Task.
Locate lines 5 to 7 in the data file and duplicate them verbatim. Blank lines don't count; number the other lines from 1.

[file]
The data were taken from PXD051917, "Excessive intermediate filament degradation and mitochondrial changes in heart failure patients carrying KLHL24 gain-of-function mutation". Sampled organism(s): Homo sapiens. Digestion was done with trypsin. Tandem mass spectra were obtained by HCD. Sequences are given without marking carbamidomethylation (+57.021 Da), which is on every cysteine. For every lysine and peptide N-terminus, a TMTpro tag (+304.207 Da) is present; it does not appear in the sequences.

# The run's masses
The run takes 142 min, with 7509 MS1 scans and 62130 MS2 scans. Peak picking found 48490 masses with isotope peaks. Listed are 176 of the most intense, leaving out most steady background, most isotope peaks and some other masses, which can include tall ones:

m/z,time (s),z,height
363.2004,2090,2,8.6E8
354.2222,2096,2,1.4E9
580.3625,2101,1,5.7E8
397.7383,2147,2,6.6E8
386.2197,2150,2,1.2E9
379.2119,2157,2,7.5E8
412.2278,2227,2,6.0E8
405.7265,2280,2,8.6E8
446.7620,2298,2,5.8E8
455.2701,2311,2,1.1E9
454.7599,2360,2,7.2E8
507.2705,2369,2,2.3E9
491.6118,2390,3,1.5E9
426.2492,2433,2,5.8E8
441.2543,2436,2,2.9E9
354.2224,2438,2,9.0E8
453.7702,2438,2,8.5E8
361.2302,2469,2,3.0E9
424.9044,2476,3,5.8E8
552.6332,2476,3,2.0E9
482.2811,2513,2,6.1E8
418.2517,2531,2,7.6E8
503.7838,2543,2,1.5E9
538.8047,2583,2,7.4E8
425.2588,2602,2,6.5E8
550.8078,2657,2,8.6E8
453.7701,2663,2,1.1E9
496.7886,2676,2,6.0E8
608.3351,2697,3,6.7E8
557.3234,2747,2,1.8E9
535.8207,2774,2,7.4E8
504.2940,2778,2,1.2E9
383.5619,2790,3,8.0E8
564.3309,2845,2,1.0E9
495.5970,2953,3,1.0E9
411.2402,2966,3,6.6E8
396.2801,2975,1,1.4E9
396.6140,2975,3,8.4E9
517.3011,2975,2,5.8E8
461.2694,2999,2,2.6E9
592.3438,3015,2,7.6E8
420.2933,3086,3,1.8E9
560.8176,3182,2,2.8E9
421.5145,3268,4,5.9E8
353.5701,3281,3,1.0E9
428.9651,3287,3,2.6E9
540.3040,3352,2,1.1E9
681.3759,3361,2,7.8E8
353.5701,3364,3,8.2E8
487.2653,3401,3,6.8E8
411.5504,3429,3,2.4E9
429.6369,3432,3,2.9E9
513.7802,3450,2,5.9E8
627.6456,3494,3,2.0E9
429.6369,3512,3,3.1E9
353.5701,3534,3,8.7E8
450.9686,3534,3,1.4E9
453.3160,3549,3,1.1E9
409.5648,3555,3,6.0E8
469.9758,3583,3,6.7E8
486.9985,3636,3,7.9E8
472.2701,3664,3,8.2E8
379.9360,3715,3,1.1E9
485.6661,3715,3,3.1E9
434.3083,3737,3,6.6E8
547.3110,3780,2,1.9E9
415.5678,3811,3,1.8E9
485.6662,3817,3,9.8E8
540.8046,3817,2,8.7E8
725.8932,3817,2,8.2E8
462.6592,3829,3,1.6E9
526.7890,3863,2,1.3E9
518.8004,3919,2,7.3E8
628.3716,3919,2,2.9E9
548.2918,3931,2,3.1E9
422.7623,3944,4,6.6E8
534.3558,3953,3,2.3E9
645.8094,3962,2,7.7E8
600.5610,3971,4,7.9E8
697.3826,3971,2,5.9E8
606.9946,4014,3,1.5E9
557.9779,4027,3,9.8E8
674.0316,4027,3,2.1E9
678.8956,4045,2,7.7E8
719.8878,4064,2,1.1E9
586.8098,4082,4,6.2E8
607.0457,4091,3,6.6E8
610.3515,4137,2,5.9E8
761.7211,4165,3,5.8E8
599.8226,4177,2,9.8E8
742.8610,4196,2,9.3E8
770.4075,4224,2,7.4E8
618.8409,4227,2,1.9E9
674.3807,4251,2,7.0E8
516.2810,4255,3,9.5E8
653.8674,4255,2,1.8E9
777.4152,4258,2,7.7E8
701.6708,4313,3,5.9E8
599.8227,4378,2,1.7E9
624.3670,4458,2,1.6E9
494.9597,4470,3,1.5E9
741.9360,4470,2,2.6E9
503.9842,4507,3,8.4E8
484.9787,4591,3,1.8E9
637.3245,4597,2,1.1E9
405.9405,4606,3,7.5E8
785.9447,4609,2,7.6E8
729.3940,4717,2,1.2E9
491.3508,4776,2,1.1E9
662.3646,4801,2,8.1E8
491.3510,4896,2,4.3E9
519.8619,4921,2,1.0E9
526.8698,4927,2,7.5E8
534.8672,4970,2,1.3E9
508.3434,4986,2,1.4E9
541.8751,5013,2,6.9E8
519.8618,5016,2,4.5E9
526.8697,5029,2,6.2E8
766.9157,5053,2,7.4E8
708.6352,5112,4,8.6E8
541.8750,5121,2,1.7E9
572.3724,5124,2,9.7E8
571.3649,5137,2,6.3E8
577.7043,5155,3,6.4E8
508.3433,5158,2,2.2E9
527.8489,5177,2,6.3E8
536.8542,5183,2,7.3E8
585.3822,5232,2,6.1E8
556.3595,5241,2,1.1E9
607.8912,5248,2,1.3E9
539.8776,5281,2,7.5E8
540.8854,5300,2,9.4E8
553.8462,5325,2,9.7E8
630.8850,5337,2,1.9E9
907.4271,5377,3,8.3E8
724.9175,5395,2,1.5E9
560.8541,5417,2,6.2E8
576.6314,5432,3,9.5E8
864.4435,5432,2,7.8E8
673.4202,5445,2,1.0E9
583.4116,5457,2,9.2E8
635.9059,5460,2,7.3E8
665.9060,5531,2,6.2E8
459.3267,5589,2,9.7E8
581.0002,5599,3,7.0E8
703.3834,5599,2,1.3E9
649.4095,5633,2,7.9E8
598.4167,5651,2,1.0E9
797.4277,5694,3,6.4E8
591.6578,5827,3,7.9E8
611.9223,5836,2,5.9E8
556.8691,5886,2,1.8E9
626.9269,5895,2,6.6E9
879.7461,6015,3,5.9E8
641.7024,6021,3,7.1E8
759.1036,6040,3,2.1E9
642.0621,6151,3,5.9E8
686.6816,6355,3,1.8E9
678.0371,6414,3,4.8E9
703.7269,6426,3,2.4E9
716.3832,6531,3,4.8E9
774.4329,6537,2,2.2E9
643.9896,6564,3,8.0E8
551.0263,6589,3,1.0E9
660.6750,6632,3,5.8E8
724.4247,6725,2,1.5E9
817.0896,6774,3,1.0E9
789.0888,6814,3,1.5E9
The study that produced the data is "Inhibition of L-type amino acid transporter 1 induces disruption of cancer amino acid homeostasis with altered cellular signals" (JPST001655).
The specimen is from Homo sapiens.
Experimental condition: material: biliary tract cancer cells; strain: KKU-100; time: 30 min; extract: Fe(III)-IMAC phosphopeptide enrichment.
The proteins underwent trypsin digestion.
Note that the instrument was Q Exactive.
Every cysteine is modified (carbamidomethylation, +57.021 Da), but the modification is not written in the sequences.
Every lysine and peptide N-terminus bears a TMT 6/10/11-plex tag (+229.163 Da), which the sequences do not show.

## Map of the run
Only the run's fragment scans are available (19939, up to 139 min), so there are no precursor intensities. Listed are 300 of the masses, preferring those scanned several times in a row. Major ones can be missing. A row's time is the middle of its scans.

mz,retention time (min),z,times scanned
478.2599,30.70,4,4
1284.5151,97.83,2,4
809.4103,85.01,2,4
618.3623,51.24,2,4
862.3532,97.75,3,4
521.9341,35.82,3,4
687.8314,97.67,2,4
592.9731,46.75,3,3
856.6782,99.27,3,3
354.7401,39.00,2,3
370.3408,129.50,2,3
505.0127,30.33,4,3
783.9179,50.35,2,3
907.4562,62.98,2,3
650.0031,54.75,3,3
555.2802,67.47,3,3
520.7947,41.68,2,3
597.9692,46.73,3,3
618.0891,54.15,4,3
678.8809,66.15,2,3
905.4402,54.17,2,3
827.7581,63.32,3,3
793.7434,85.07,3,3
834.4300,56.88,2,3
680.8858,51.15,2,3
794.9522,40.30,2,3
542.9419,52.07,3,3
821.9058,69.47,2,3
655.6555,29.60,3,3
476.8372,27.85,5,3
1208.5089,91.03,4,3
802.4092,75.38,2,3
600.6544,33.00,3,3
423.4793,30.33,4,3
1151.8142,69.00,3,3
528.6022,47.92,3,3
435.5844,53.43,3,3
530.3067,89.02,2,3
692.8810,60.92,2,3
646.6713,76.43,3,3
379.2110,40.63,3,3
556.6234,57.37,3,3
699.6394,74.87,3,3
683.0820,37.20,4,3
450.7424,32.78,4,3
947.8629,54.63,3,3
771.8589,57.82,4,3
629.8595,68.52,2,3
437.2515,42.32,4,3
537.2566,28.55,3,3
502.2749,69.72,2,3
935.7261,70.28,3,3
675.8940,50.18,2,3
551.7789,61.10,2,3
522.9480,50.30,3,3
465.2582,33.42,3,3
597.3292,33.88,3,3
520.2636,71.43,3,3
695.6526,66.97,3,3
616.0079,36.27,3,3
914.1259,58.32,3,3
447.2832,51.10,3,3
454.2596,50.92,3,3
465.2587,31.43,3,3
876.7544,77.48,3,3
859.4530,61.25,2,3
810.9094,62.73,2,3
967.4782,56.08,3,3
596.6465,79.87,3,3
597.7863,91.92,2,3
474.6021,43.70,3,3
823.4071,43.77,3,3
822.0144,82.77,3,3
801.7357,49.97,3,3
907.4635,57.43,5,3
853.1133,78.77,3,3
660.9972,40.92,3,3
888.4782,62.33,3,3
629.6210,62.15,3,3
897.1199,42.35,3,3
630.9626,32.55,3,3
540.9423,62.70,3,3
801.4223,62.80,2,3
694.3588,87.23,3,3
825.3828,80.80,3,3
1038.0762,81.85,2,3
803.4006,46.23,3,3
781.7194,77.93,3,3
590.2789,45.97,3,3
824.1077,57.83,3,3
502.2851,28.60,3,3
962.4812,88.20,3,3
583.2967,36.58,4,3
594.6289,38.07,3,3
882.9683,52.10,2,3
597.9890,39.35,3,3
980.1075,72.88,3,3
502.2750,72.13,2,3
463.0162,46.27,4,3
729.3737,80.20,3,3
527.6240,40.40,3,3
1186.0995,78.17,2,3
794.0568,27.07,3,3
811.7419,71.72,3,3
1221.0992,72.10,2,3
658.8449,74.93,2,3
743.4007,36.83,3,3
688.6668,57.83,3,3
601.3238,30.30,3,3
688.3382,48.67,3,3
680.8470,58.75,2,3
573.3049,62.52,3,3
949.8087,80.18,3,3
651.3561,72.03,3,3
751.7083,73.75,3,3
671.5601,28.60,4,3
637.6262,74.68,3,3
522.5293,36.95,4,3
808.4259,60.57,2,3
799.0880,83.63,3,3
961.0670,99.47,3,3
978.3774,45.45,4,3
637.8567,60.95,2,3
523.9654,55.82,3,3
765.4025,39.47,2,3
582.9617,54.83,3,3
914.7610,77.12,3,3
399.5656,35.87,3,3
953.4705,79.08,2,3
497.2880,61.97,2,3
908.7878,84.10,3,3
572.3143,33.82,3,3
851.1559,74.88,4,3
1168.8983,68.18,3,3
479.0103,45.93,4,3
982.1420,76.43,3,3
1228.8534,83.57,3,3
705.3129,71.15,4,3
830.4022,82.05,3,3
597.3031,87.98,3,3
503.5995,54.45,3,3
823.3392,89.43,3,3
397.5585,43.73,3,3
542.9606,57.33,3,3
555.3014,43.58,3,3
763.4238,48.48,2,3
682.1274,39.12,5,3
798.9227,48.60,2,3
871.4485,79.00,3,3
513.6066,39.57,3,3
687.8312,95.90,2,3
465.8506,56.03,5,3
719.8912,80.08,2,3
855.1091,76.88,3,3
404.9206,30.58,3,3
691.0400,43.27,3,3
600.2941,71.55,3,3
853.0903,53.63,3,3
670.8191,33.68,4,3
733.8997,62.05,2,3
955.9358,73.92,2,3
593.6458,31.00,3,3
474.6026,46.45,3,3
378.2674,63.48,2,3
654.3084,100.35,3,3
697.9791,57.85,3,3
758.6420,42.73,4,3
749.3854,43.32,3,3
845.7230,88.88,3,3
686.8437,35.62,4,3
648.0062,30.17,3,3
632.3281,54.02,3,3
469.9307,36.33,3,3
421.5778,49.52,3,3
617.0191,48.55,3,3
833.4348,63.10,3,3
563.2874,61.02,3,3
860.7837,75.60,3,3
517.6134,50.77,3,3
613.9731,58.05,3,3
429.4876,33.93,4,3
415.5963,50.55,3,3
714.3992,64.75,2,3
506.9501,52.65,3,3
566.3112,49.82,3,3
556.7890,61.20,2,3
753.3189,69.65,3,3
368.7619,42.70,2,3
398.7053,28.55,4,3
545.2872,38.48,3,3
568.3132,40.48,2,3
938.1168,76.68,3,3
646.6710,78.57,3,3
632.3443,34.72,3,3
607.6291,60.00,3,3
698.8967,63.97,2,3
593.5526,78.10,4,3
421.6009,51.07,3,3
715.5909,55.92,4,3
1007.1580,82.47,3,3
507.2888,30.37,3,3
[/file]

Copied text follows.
363.2004,2090,2,8.6E8
354.2222,2096,2,1.4E9
580.3625,2101,1,5.7E8